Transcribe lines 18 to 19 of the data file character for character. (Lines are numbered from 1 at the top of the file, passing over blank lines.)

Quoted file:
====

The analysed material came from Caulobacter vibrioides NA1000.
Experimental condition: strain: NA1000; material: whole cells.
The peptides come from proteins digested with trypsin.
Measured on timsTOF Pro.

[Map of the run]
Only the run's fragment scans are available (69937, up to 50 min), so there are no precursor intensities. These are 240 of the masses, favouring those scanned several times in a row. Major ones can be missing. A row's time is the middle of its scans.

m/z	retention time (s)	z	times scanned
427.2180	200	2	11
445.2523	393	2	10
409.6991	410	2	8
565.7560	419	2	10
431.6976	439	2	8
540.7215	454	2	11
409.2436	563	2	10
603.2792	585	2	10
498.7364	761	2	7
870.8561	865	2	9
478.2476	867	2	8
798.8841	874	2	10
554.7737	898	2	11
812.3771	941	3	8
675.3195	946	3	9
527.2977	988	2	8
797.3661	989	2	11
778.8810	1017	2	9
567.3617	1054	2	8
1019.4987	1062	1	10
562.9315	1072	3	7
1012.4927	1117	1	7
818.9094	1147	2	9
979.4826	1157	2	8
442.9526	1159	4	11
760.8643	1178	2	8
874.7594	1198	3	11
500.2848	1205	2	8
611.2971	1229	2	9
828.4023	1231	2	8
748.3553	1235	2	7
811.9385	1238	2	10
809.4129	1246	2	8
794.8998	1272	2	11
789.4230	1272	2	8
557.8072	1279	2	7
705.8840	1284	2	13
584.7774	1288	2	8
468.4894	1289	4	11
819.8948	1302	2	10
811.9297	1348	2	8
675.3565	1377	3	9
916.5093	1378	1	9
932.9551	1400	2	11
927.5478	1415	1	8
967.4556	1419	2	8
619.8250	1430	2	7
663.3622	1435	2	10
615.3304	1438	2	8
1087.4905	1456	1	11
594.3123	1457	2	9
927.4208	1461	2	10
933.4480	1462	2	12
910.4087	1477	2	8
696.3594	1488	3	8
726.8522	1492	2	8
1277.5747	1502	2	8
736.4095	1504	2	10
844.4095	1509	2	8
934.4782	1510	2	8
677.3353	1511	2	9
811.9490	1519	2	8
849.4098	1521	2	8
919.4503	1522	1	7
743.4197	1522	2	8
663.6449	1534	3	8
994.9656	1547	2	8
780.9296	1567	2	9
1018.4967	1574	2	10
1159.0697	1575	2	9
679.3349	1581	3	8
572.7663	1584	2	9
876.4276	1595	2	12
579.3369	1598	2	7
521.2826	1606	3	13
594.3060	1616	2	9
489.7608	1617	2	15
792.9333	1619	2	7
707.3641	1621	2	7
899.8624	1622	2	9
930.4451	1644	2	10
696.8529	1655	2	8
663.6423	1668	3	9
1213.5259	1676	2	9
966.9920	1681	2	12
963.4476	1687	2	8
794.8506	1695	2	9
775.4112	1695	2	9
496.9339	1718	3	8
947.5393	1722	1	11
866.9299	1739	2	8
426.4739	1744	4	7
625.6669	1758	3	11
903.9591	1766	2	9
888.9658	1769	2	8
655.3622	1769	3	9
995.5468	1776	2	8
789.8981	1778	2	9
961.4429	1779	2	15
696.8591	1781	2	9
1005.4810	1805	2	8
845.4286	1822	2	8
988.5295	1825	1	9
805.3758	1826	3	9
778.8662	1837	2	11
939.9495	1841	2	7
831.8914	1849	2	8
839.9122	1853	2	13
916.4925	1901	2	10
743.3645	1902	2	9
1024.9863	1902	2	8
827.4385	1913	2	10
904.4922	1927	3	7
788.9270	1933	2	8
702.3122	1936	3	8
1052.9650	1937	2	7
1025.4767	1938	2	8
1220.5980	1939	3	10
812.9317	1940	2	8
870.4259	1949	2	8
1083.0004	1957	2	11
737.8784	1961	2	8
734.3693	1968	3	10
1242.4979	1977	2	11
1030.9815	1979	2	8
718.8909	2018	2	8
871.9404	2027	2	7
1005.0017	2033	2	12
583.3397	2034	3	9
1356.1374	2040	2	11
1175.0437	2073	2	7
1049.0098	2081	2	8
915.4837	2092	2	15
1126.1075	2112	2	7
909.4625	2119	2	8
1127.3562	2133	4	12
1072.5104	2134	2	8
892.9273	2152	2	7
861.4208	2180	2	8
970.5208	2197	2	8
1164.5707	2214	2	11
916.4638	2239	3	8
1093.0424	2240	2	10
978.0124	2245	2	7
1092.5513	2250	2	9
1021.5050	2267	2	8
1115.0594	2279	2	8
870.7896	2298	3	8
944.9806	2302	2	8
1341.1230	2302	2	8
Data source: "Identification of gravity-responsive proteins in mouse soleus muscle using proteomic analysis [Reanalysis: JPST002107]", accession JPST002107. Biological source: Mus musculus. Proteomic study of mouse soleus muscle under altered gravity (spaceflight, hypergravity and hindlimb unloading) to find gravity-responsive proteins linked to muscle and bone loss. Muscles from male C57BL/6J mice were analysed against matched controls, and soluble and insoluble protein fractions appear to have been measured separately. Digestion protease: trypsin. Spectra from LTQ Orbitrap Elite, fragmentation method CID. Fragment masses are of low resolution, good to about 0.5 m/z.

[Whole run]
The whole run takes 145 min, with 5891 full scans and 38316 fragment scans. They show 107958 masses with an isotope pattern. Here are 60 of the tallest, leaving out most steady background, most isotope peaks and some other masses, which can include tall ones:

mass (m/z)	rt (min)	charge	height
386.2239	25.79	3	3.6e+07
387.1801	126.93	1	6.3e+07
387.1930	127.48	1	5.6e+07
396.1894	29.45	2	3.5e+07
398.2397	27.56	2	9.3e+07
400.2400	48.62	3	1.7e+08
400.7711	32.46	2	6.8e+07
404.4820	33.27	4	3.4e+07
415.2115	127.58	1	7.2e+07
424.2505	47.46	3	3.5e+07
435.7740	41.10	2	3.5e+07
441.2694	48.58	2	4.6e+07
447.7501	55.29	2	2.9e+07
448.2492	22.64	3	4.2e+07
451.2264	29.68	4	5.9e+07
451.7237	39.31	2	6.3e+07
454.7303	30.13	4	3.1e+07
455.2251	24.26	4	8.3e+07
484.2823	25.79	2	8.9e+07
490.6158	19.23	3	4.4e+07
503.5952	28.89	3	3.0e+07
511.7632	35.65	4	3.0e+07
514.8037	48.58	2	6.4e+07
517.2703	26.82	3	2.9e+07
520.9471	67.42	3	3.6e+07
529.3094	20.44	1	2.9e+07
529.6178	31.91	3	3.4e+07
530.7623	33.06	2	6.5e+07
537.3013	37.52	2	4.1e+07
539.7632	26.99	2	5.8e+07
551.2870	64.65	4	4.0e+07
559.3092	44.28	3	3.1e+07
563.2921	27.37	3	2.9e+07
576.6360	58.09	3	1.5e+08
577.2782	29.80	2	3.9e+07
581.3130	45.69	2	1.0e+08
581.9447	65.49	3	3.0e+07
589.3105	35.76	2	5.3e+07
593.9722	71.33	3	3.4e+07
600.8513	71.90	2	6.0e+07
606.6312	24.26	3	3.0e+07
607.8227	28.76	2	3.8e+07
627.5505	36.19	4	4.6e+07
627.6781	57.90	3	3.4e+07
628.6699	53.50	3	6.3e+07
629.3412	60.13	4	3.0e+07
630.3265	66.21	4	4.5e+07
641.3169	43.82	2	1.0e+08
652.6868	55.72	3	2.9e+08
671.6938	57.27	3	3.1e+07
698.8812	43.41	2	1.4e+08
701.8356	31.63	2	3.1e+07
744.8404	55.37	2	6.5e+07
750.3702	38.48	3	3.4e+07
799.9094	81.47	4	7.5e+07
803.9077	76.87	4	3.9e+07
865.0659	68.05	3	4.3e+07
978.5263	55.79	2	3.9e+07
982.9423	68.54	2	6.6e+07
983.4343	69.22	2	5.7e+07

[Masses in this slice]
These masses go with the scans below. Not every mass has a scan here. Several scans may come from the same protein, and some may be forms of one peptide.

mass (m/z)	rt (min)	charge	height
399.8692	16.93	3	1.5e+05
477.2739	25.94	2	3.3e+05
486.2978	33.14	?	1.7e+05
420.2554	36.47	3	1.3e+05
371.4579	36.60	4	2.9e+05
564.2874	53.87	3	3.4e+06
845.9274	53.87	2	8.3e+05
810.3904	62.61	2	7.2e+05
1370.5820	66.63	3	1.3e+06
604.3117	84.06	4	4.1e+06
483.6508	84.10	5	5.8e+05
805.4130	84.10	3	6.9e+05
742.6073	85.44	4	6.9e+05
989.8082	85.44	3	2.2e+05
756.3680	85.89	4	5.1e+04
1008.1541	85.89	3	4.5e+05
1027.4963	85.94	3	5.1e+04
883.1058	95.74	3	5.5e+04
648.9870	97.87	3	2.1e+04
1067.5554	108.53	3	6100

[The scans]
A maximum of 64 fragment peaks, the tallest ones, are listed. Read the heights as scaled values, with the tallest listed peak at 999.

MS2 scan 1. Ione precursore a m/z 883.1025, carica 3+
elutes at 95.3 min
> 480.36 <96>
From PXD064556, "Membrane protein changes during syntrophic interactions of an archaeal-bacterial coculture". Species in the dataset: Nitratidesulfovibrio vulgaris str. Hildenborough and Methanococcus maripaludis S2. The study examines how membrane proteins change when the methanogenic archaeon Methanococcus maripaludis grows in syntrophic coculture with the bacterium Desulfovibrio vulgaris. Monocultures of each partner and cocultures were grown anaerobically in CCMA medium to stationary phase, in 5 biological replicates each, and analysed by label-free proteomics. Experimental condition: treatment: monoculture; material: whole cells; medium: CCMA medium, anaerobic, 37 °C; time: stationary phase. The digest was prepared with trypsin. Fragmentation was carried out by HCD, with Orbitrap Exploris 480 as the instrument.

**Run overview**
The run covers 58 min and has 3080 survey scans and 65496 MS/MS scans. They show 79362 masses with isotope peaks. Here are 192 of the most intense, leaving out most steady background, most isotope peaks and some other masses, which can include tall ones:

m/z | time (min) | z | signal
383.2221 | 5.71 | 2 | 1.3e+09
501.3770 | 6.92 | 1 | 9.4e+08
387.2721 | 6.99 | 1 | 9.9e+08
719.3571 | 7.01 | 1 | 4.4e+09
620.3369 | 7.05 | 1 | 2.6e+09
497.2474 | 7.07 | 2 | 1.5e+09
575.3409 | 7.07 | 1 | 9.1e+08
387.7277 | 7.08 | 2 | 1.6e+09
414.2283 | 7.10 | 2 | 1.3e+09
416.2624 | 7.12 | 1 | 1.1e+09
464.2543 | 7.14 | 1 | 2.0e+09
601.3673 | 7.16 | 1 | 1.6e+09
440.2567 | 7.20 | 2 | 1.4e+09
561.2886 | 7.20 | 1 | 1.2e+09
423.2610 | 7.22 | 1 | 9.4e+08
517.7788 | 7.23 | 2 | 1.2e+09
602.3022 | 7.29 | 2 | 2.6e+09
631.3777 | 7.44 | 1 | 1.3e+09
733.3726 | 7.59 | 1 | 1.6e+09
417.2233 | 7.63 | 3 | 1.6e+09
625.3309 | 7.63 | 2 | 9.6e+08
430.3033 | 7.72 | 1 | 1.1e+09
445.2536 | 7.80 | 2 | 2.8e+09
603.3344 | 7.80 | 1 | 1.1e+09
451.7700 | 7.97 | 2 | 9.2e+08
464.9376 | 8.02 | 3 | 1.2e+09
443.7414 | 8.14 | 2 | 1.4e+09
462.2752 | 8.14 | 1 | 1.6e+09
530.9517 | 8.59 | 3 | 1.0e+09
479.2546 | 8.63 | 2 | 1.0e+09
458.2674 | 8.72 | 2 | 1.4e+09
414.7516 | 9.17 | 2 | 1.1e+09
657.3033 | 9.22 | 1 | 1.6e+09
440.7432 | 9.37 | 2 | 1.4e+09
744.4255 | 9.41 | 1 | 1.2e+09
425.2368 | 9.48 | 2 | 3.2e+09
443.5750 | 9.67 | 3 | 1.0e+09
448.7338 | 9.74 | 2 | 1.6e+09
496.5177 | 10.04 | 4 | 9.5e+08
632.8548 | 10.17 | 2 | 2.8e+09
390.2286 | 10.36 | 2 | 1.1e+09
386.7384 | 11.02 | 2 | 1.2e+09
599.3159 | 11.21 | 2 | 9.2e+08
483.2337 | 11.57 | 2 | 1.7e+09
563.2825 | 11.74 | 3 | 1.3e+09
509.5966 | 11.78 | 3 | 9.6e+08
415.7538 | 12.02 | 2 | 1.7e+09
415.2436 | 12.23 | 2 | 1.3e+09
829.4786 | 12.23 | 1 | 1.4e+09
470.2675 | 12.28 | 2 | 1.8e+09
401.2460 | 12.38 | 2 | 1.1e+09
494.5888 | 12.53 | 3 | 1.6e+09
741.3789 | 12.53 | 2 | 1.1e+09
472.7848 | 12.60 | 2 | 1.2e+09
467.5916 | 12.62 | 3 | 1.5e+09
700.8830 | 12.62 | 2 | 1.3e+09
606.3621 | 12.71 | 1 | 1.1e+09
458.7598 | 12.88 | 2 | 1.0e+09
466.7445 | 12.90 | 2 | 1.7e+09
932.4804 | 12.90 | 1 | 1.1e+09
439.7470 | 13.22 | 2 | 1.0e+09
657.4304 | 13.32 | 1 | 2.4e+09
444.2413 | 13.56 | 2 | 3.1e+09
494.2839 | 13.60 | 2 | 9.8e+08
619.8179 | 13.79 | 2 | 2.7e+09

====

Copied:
478.2476	867	2	8
798.8841	874	2	10